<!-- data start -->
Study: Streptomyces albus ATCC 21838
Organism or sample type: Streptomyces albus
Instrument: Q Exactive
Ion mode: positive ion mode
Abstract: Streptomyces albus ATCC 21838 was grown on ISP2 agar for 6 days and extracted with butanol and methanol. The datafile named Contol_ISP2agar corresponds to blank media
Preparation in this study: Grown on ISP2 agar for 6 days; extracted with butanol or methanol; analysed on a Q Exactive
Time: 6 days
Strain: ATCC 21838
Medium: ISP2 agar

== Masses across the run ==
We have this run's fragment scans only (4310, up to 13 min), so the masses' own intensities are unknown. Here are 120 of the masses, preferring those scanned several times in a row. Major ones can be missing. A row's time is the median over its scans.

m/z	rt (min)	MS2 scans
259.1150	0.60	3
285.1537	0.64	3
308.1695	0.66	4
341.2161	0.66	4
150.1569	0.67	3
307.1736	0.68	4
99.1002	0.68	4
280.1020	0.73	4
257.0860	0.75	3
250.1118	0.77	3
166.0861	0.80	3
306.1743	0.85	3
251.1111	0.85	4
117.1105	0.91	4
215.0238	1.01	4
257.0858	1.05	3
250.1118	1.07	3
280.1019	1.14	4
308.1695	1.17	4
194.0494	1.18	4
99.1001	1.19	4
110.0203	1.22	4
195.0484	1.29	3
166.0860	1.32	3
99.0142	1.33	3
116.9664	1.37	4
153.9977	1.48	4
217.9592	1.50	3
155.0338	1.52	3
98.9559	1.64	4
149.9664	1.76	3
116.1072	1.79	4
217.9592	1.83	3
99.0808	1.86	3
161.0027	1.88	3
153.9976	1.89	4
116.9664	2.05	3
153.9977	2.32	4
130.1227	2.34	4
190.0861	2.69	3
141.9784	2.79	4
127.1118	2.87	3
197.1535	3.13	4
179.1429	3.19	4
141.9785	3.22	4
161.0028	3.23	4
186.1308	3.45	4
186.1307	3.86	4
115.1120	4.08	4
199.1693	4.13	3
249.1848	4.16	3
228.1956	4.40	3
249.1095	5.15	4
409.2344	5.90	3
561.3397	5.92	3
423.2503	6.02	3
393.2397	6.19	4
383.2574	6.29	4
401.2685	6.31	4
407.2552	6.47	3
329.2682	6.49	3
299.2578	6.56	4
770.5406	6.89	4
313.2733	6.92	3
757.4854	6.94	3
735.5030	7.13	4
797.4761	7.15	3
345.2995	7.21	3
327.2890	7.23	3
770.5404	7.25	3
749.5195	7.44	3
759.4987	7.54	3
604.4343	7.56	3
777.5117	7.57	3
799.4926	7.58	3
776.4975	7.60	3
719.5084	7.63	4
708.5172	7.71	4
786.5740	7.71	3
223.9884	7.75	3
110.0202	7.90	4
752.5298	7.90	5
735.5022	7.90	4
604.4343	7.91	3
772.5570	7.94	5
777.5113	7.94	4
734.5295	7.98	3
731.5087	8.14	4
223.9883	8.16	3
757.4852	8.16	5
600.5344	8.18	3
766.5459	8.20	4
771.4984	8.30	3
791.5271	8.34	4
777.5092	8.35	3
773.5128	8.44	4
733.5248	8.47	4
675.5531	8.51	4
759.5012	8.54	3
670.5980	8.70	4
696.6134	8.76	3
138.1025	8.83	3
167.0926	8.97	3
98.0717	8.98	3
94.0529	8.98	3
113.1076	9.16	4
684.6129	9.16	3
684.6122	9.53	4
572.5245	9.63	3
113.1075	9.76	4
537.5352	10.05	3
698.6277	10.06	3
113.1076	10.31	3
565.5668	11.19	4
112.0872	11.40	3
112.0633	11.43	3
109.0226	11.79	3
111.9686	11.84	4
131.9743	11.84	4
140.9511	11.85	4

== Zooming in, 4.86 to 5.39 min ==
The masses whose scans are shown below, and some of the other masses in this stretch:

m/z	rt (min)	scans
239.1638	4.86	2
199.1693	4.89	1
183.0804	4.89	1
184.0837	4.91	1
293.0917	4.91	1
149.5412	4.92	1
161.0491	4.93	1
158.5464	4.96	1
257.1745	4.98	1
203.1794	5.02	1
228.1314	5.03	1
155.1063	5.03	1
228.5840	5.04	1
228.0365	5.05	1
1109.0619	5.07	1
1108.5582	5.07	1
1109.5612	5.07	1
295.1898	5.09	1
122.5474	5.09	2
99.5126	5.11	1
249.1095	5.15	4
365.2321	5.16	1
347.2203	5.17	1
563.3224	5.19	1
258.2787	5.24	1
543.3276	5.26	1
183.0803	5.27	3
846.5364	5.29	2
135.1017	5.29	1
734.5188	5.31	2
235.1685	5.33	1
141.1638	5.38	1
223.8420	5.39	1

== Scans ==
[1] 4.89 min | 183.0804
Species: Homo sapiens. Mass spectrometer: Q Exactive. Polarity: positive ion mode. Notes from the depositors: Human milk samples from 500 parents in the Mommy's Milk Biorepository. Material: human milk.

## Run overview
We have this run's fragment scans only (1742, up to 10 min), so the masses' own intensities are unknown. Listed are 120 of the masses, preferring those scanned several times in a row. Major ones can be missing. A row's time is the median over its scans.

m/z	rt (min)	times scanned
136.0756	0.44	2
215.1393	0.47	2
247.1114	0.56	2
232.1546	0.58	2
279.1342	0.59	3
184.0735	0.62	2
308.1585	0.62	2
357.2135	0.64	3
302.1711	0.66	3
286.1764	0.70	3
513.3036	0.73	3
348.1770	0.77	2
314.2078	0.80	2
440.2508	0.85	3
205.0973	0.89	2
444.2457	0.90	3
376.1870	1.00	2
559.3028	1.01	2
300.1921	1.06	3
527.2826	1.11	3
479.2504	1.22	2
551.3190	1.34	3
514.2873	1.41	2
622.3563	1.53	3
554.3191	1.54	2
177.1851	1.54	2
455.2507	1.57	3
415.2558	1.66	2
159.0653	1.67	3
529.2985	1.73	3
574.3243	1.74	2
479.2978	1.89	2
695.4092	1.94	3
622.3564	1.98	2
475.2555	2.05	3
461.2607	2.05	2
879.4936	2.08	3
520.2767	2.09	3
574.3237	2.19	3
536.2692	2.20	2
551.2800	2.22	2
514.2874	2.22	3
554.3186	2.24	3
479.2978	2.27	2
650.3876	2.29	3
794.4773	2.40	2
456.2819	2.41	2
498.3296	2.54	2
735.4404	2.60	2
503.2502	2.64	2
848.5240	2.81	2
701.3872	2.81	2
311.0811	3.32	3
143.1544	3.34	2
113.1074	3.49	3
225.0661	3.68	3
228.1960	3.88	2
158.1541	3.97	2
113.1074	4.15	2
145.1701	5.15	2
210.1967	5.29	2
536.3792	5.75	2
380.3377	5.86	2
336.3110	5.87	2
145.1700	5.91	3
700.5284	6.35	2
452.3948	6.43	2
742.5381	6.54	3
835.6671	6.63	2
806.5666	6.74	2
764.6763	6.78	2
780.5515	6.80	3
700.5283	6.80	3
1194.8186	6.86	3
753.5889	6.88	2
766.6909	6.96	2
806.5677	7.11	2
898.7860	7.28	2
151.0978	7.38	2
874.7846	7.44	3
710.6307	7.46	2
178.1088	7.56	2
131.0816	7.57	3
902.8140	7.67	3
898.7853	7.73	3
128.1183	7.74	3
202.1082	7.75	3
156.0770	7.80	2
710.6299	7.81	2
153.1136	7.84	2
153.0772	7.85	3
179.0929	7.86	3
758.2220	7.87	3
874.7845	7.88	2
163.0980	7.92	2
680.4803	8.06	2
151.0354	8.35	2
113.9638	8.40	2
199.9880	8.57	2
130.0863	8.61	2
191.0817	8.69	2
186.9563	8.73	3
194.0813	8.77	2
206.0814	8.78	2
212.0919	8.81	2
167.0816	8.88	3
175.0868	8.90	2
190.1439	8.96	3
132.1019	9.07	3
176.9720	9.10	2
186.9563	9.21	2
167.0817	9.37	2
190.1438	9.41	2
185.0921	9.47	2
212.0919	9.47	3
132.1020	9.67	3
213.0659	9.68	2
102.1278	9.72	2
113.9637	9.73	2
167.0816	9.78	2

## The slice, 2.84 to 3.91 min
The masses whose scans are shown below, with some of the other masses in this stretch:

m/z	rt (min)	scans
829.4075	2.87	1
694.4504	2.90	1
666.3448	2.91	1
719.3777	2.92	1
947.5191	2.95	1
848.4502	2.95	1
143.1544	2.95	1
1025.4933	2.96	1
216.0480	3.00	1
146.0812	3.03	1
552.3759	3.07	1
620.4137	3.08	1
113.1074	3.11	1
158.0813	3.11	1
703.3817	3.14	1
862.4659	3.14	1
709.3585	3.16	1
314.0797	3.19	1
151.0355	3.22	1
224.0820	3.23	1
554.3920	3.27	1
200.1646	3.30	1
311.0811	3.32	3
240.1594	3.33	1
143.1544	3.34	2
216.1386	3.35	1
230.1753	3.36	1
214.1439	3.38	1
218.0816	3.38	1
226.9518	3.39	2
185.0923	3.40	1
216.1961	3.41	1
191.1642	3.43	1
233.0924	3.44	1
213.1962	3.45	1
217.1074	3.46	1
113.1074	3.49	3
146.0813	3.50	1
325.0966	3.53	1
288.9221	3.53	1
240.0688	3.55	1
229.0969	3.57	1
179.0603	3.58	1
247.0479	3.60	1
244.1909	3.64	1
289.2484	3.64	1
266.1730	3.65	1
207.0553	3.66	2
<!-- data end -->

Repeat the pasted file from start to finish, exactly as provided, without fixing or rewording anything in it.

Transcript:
Study: Streptomyces albus ATCC 21838
Organism or sample type: Streptomyces albus
Instrument: Q Exactive
Ion mode: positive ion mode
Abstract: Streptomyces albus ATCC 21838 was grown on ISP2 agar for 6 days and extracted with butanol and methanol. The datafile named Contol_ISP2agar corresponds to blank media
Preparation in this study: Grown on ISP2 agar for 6 days; extracted with butanol or methanol; analysed on a Q Exactive
Time: 6 days
Strain: ATCC 21838
Medium: ISP2 agar

== Masses across the run ==
We have this run's fragment scans only (4310, up to 13 min), so the masses' own intensities are unknown. Here are 120 of the masses, preferring those scanned several times in a row. Major ones can be missing. A row's time is the median over its scans.

m/z	rt (min)	MS2 scans
259.1150	0.60	3
285.1537	0.64	3
308.1695	0.66	4
341.2161	0.66	4
150.1569	0.67	3
307.1736	0.68	4
99.1002	0.68	4
280.1020	0.73	4
257.0860	0.75	3
250.1118	0.77	3
166.0861	0.80	3
306.1743	0.85	3
251.1111	0.85	4
117.1105	0.91	4
215.0238	1.01	4
257.0858	1.05	3
250.1118	1.07	3
280.1019	1.14	4
308.1695	1.17	4
194.0494	1.18	4
99.1001	1.19	4
110.0203	1.22	4
195.0484	1.29	3
166.0860	1.32	3
99.0142	1.33	3
116.9664	1.37	4
153.9977	1.48	4
217.9592	1.50	3
155.0338	1.52	3
98.9559	1.64	4
149.9664	1.76	3
116.1072	1.79	4
217.9592	1.83	3
99.0808	1.86	3
161.0027	1.88	3
153.9976	1.89	4
116.9664	2.05	3
153.9977	2.32	4
130.1227	2.34	4
190.0861	2.69	3
141.9784	2.79	4
127.1118	2.87	3
197.1535	3.13	4
179.1429	3.19	4
141.9785	3.22	4
161.0028	3.23	4
186.1308	3.45	4
186.1307	3.86	4
115.1120	4.08	4
199.1693	4.13	3
249.1848	4.16	3
228.1956	4.40	3
249.1095	5.15	4
409.2344	5.90	3
561.3397	5.92	3
423.2503	6.02	3
393.2397	6.19	4
383.2574	6.29	4
401.2685	6.31	4
407.2552	6.47	3
329.2682	6.49	3
299.2578	6.56	4
770.5406	6.89	4
313.2733	6.92	3
757.4854	6.94	3
735.5030	7.13	4
797.4761	7.15	3
345.2995	7.21	3
327.2890	7.23	3
770.5404	7.25	3
749.5195	7.44	3
759.4987	7.54	3
604.4343	7.56	3
777.5117	7.57	3
799.4926	7.58	3
776.4975	7.60	3
719.5084	7.63	4
708.5172	7.71	4
786.5740	7.71	3
223.9884	7.75	3
110.0202	7.90	4
752.5298	7.90	5
735.5022	7.90	4
604.4343	7.91	3
772.5570	7.94	5
777.5113	7.94	4
734.5295	7.98	3
731.5087	8.14	4
223.9883	8.16	3
757.4852	8.16	5
600.5344	8.18	3
766.5459	8.20	4
771.4984	8.30	3
791.5271	8.34	4
777.5092	8.35	3
773.5128	8.44	4
733.5248	8.47	4
675.5531	8.51	4
759.5012	8.54	3
670.5980	8.70	4
696.6134	8.76	3
138.1025	8.83	3
167.0926	8.97	3
98.0717	8.98	3
94.0529	8.98	3
113.1076	9.16	4
684.6129	9.16	3
684.6122	9.53	4
572.5245	9.63	3
113.1075	9.76	4
537.5352	10.05	3
698.6277	10.06	3
113.1076	10.31	3
565.5668	11.19	4
112.0872	11.40	3
112.0633	11.43	3
109.0226	11.79	3
111.9686	11.84	4
131.9743	11.84	4
140.9511	11.85	4

== Zooming in, 4.86 to 5.39 min ==
The masses whose scans are shown below, and some of the other masses in this stretch:

m/z	rt (min)	scans
239.1638	4.86	2
199.1693	4.89	1
183.0804	4.89	1
184.0837	4.91	1
293.0917	4.91	1
149.5412	4.92	1
161.0491	4.93	1
158.5464	4.96	1
257.1745	4.98	1
203.1794	5.02	1
228.1314	5.03	1
155.1063	5.03	1
228.5840	5.04	1
228.0365	5.05	1
1109.0619	5.07	1
1108.5582	5.07	1
1109.5612	5.07	1
295.1898	5.09	1
122.5474	5.09	2
99.5126	5.11	1
249.1095	5.15	4
365.2321	5.16	1
347.2203	5.17	1
563.3224	5.19	1
258.2787	5.24	1
543.3276	5.26	1
183.0803	5.27	3
846.5364	5.29	2
135.1017	5.29	1
734.5188	5.31	2
235.1685	5.33	1
141.1638	5.38	1
223.8420	5.39	1

== Scans ==
[1] 4.89 min | 183.0804
Species: Homo sapiens. Mass spectrometer: Q Exactive. Polarity: positive ion mode. Notes from the depositors: Human milk samples from 500 parents in the Mommy's Milk Biorepository. Material: human milk.

## Run overview
We have this run's fragment scans only (1742, up to 10 min), so the masses' own intensities are unknown. Listed are 120 of the masses, preferring those scanned several times in a row. Major ones can be missing. A row's time is the median over its scans.

m/z	rt (min)	times scanned
136.0756	0.44	2
215.1393	0.47	2
247.1114	0.56	2
232.1546	0.58	2
279.1342	0.59	3
184.0735	0.62	2
308.1585	0.62	2
357.2135	0.64	3
302.1711	0.66	3
286.1764	0.70	3
513.3036	0.73	3
348.1770	0.77	2
314.2078	0.80	2
440.2508	0.85	3
205.0973	0.89	2
444.2457	0.90	3
376.1870	1.00	2
559.3028	1.01	2
300.1921	1.06	3
527.2826	1.11	3
479.2504	1.22	2
551.3190	1.34	3
514.2873	1.41	2
622.3563	1.53	3
554.3191	1.54	2
177.1851	1.54	2
455.2507	1.57	3
415.2558	1.66	2
159.0653	1.67	3
529.2985	1.73	3
574.3243	1.74	2
479.2978	1.89	2
695.4092	1.94	3
622.3564	1.98	2
475.2555	2.05	3
461.2607	2.05	2
879.4936	2.08	3
520.2767	2.09	3
574.3237	2.19	3
536.2692	2.20	2
551.2800	2.22	2
514.2874	2.22	3
554.3186	2.24	3
479.2978	2.27	2
650.3876	2.29	3
794.4773	2.40	2
456.2819	2.41	2
498.3296	2.54	2
735.4404	2.60	2
503.2502	2.64	2
848.5240	2.81	2
701.3872	2.81	2
311.0811	3.32	3
143.1544	3.34	2
113.1074	3.49	3
225.0661	3.68	3
228.1960	3.88	2
158.1541	3.97	2
113.1074	4.15	2
145.1701	5.15	2
210.1967	5.29	2
536.3792	5.75	2
380.3377	5.86	2
336.3110	5.87	2
145.1700	5.91	3
700.5284	6.35	2
452.3948	6.43	2
742.5381	6.54	3
835.6671	6.63	2
806.5666	6.74	2
764.6763	6.78	2
780.5515	6.80	3
700.5283	6.80	3
1194.8186	6.86	3
753.5889	6.88	2
766.6909	6.96	2
806.5677	7.11	2
898.7860	7.28	2
151.0978	7.38	2
874.7846	7.44	3
710.6307	7.46	2
178.1088	7.56	2
131.0816	7.57	3
902.8140	7.67	3
898.7853	7.73	3
128.1183	7.74	3
202.1082	7.75	3
156.0770	7.80	2
710.6299	7.81	2
153.1136	7.84	2
153.0772	7.85	3
179.0929	7.86	3
758.2220	7.87	3
874.7845	7.88	2
163.0980	7.92	2
680.4803	8.06	2
151.0354	8.35	2
113.9638	8.40	2
199.9880	8.57	2
130.0863	8.61	2
191.0817	8.69	2
186.9563	8.73	3
194.0813	8.77	2
206.0814	8.78	2
212.0919	8.81	2
167.0816	8.88	3
175.0868	8.90	2
190.1439	8.96	3
132.1019	9.07	3
176.9720	9.10	2
186.9563	9.21	2
167.0817	9.37	2
190.1438	9.41	2
185.0921	9.47	2
212.0919	9.47	3
132.1020	9.67	3
213.0659	9.68	2
102.1278	9.72	2
113.9637	9.73	2
167.0816	9.78	2

## The slice, 2.84 to 3.91 min
The masses whose scans are shown below, with some of the other masses in this stretch:

m/z	rt (min)	scans
829.4075	2.87	1
694.4504	2.90	1
666.3448	2.91	1
719.3777	2.92	1
947.5191	2.95	1
848.4502	2.95	1
143.1544	2.95	1
1025.4933	2.96	1
216.0480	3.00	1
146.0812	3.03	1
552.3759	3.07	1
620.4137	3.08	1
113.1074	3.11	1
158.0813	3.11	1
703.3817	3.14	1
862.4659	3.14	1
709.3585	3.16	1
314.0797	3.19	1
151.0355	3.22	1
224.0820	3.23	1
554.3920	3.27	1
200.1646	3.30	1
311.0811	3.32	3
240.1594	3.33	1
143.1544	3.34	2
216.1386	3.35	1
230.1753	3.36	1
214.1439	3.38	1
218.0816	3.38	1
226.9518	3.39	2
185.0923	3.40	1
216.1961	3.41	1
191.1642	3.43	1
233.0924	3.44	1
213.1962	3.45	1
217.1074	3.46	1
113.1074	3.49	3
146.0813	3.50	1
325.0966	3.53	1
288.9221	3.53	1
240.0688	3.55	1
229.0969	3.57	1
179.0603	3.58	1
247.0479	3.60	1
244.1909	3.64	1
289.2484	3.64	1
266.1730	3.65	1
207.0553	3.66	2